5 Home Devices You Can (and Maybe Should) Hide Away

5 Home Devices You Can (and Maybe Should) Hide Away

Chris Perez
Feb 22, 2013

There's not really many tech devices worthy of keeping out in plain sight. Most devices we use for utility are still clunky and lacking in elegance in the aesthetic department. It's also often difficult to match tech with decor — especially when you're often limited to black, white, or silver. Luckily we can simply hide a lot of these things away, here are some ways to do it.

1. Television:
The television isn't a device you can simply hide away but there are some ideas out there that can make your set seem less prominent. For instance, try to distract away from the set by placing various pictures and artwork of various sizes around it.

2. Router / Cable Modem:
Routers and cable modems are rarely elegant in design. Their small form factor and wireless functionality makes hiding them away as simple as storing in a cabinet or as sneaky as hiding behind a book cover.

3. Wireless Printer:
We're used to putting our printers right by our computers from habit. But wireless printers give us the freedom to store away virtually anywhere. Try putting the printer in your office closet, maybe even next to all the paper supplies for more convenience and less visibility.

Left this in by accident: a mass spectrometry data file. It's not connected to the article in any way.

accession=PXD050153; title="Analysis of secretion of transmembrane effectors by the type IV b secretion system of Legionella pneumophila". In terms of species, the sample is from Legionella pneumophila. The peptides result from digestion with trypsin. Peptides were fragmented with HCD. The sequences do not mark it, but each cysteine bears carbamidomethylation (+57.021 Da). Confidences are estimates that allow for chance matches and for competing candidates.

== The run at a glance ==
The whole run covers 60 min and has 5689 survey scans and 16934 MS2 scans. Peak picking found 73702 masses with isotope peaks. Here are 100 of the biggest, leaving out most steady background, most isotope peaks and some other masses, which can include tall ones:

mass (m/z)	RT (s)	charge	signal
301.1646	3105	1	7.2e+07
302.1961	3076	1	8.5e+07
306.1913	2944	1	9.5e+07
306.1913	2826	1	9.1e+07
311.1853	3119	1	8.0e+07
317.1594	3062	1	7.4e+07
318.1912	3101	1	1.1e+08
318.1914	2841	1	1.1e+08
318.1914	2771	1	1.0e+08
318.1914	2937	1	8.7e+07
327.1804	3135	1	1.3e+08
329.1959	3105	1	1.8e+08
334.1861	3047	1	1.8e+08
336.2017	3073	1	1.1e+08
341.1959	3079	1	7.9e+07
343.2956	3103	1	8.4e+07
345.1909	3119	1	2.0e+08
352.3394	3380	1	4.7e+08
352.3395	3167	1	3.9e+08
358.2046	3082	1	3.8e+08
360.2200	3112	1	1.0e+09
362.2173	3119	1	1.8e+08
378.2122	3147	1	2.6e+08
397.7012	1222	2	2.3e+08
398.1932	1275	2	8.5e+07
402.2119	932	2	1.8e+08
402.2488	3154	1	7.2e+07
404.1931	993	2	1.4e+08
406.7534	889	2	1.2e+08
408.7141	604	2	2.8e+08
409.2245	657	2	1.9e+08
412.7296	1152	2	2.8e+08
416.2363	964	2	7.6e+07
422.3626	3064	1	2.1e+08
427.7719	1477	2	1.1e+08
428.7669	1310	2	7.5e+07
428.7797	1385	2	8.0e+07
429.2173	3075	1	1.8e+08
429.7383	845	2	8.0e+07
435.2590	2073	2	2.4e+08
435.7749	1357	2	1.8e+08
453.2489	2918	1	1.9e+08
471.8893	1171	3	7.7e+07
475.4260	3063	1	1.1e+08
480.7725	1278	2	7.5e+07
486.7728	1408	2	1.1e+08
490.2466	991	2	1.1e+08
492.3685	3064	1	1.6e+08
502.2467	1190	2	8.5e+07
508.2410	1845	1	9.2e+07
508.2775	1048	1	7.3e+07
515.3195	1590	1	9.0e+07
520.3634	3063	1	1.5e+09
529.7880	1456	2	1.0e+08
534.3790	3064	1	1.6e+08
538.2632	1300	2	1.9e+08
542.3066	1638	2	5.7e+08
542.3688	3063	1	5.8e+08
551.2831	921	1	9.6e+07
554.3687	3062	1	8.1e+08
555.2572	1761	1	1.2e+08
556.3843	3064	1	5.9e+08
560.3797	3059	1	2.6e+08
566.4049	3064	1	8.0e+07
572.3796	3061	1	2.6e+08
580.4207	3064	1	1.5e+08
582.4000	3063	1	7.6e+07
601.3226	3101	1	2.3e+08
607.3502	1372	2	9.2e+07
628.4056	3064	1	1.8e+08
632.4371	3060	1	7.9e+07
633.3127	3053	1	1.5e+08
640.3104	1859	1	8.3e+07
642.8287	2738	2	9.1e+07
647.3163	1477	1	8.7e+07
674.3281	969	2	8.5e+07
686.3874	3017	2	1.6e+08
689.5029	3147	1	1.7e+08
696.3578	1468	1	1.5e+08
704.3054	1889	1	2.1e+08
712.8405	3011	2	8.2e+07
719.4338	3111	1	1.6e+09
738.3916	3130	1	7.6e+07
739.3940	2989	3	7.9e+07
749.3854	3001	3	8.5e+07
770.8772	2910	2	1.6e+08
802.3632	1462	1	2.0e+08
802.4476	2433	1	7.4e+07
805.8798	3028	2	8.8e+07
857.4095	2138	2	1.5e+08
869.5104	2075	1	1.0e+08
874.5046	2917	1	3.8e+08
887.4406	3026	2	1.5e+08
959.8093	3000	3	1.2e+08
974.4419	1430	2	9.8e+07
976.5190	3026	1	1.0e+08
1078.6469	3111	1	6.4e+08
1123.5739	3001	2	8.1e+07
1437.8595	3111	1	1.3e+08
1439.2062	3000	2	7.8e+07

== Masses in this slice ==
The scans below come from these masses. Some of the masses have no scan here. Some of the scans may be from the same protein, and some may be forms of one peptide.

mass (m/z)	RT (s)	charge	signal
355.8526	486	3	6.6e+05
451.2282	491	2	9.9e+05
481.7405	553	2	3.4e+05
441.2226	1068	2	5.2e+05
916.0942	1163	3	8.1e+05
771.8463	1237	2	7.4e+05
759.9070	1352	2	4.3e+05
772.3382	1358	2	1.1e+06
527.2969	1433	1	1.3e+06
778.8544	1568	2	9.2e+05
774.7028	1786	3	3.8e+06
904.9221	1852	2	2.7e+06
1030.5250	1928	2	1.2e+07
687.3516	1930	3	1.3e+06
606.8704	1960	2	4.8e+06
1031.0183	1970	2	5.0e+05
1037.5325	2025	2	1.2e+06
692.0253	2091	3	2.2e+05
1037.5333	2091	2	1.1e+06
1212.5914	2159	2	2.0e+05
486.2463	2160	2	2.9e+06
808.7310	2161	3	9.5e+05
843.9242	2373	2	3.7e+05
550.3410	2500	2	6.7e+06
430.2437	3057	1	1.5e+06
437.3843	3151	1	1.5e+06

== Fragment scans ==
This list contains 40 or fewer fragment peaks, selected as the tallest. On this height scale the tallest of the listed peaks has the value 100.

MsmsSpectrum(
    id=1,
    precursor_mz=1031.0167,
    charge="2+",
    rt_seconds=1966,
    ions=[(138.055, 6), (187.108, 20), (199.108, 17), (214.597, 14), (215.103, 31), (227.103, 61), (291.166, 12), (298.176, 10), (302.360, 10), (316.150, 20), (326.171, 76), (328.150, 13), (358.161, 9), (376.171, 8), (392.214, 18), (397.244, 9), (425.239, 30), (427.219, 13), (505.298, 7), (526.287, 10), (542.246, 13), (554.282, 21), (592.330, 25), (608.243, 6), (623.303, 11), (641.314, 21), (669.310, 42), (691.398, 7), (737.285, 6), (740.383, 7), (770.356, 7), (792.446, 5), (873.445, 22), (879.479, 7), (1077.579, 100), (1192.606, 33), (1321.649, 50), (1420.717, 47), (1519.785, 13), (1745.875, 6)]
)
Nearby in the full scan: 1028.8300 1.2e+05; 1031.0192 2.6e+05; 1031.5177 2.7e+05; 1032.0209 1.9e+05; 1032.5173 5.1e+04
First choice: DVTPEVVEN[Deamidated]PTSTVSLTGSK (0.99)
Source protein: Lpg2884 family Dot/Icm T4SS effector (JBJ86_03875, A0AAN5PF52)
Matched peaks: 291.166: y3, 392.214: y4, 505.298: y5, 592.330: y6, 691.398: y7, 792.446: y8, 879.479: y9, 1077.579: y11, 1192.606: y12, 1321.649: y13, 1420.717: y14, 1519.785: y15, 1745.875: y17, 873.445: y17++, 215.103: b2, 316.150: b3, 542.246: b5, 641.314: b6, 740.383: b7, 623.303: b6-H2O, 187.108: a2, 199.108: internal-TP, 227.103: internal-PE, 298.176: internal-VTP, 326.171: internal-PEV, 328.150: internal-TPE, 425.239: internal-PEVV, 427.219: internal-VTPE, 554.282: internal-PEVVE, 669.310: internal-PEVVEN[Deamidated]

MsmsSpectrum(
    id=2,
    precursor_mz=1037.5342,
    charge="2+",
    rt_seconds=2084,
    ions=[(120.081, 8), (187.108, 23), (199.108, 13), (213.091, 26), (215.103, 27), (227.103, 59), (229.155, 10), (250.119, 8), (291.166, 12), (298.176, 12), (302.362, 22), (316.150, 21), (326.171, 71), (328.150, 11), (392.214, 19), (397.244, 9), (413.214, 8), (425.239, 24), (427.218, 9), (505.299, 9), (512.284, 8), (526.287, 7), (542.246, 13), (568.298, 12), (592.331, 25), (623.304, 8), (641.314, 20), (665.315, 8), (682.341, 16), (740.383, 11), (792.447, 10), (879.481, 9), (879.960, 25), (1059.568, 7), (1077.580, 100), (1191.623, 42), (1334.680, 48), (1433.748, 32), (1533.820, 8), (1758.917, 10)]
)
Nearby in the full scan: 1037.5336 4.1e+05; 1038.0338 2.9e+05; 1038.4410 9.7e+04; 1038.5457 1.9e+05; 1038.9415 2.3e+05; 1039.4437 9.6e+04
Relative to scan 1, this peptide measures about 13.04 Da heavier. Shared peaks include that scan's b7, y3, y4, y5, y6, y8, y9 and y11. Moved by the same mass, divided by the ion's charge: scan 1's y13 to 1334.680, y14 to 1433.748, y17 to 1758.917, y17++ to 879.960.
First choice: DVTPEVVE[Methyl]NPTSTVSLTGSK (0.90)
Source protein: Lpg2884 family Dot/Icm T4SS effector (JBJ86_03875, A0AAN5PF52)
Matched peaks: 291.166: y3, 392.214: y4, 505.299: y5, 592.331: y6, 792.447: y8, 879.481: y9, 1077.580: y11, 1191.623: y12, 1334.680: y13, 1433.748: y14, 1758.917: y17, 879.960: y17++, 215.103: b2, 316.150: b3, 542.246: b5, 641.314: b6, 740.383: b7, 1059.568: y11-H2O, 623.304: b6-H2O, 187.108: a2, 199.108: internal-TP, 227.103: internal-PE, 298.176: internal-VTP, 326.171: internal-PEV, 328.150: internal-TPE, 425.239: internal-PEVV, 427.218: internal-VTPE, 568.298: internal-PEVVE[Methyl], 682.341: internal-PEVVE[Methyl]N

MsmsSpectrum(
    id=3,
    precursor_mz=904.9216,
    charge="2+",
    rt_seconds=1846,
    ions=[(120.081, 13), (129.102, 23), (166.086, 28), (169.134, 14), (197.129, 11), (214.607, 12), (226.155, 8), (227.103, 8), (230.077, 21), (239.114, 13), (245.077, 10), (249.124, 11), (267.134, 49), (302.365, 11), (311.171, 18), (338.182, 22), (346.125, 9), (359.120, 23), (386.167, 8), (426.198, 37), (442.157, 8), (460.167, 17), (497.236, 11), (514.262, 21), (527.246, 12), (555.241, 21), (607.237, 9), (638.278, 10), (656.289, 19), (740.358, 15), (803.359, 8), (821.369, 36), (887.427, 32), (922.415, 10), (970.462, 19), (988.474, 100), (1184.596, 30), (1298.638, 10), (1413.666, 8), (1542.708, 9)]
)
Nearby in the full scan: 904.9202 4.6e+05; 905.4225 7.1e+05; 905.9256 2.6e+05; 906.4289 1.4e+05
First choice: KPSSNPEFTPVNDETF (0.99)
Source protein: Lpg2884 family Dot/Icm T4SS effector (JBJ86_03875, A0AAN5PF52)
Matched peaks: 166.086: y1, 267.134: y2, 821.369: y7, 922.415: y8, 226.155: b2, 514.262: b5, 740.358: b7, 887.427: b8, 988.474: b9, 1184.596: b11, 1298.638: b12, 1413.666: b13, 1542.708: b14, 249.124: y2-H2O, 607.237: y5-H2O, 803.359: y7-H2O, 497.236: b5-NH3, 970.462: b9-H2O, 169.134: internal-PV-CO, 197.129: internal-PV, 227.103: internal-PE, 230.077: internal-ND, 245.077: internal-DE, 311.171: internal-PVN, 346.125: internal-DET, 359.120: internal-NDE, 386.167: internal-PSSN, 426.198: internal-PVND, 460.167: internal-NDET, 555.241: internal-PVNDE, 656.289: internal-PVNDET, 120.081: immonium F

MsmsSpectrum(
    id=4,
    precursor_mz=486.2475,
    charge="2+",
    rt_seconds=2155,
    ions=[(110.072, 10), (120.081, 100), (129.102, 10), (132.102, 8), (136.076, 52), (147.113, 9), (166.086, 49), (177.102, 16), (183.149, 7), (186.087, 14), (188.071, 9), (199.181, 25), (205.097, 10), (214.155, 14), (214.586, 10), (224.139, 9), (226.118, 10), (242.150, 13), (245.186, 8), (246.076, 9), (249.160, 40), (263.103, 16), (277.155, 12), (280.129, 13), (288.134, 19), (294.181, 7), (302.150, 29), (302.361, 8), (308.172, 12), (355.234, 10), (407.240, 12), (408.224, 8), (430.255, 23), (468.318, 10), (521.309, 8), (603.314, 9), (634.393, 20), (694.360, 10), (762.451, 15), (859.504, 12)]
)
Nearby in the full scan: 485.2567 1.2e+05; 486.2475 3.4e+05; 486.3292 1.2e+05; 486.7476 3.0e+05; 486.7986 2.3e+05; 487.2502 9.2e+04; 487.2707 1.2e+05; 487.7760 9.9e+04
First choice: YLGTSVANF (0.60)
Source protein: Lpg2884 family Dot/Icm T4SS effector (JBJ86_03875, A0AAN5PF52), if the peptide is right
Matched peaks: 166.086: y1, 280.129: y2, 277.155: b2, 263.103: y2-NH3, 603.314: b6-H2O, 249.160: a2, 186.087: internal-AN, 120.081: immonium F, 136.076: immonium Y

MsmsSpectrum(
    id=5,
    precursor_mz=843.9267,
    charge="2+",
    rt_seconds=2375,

4. Receivers or Home Theater Components:
A living room feels more clean and sleek when you hide away all the receivers, DVRs, game systems and other home theater components. If your device is bluetooth capable and works with a bluetooth remote you can simply store your devices behind a closed cabinet with no extra fuss. You can even hide IR devices behind closed doors as well, just install an IR extension system like this one from Logitech. You can hide the IR receiver discreetly under your TV, and then position the IR blasters near your components. The system will transmit the IR signals to each of the blasters so that your devices work even in closed quarters.

5. Speakers:
You can even hide small computer speakers or subwoofers in furniture or cabinetry. Small subwoofers built for computers will function just fine, but bigger home theater subs will need vents and somewhere to push sound. Try covering the opening with a thick fine mesh that'll veil the speaker box yet give a path for sound to travel.

What tech do you hide?

Best Way to Hide Home Theater Equipment?

(Images: 1. Driven by Decor 2. Ana Maria Munoz 3-4. Chris Perez 5. Ikea Hackers )

Apartment Therapy supports our readers with carefully chosen product recommendations to improve life at home. You support us through our independently chosen links, many of which earn us a commission.
moving--truck moving--dates moving--dolly moving--house moving--cal Created with Sketch. moving--apt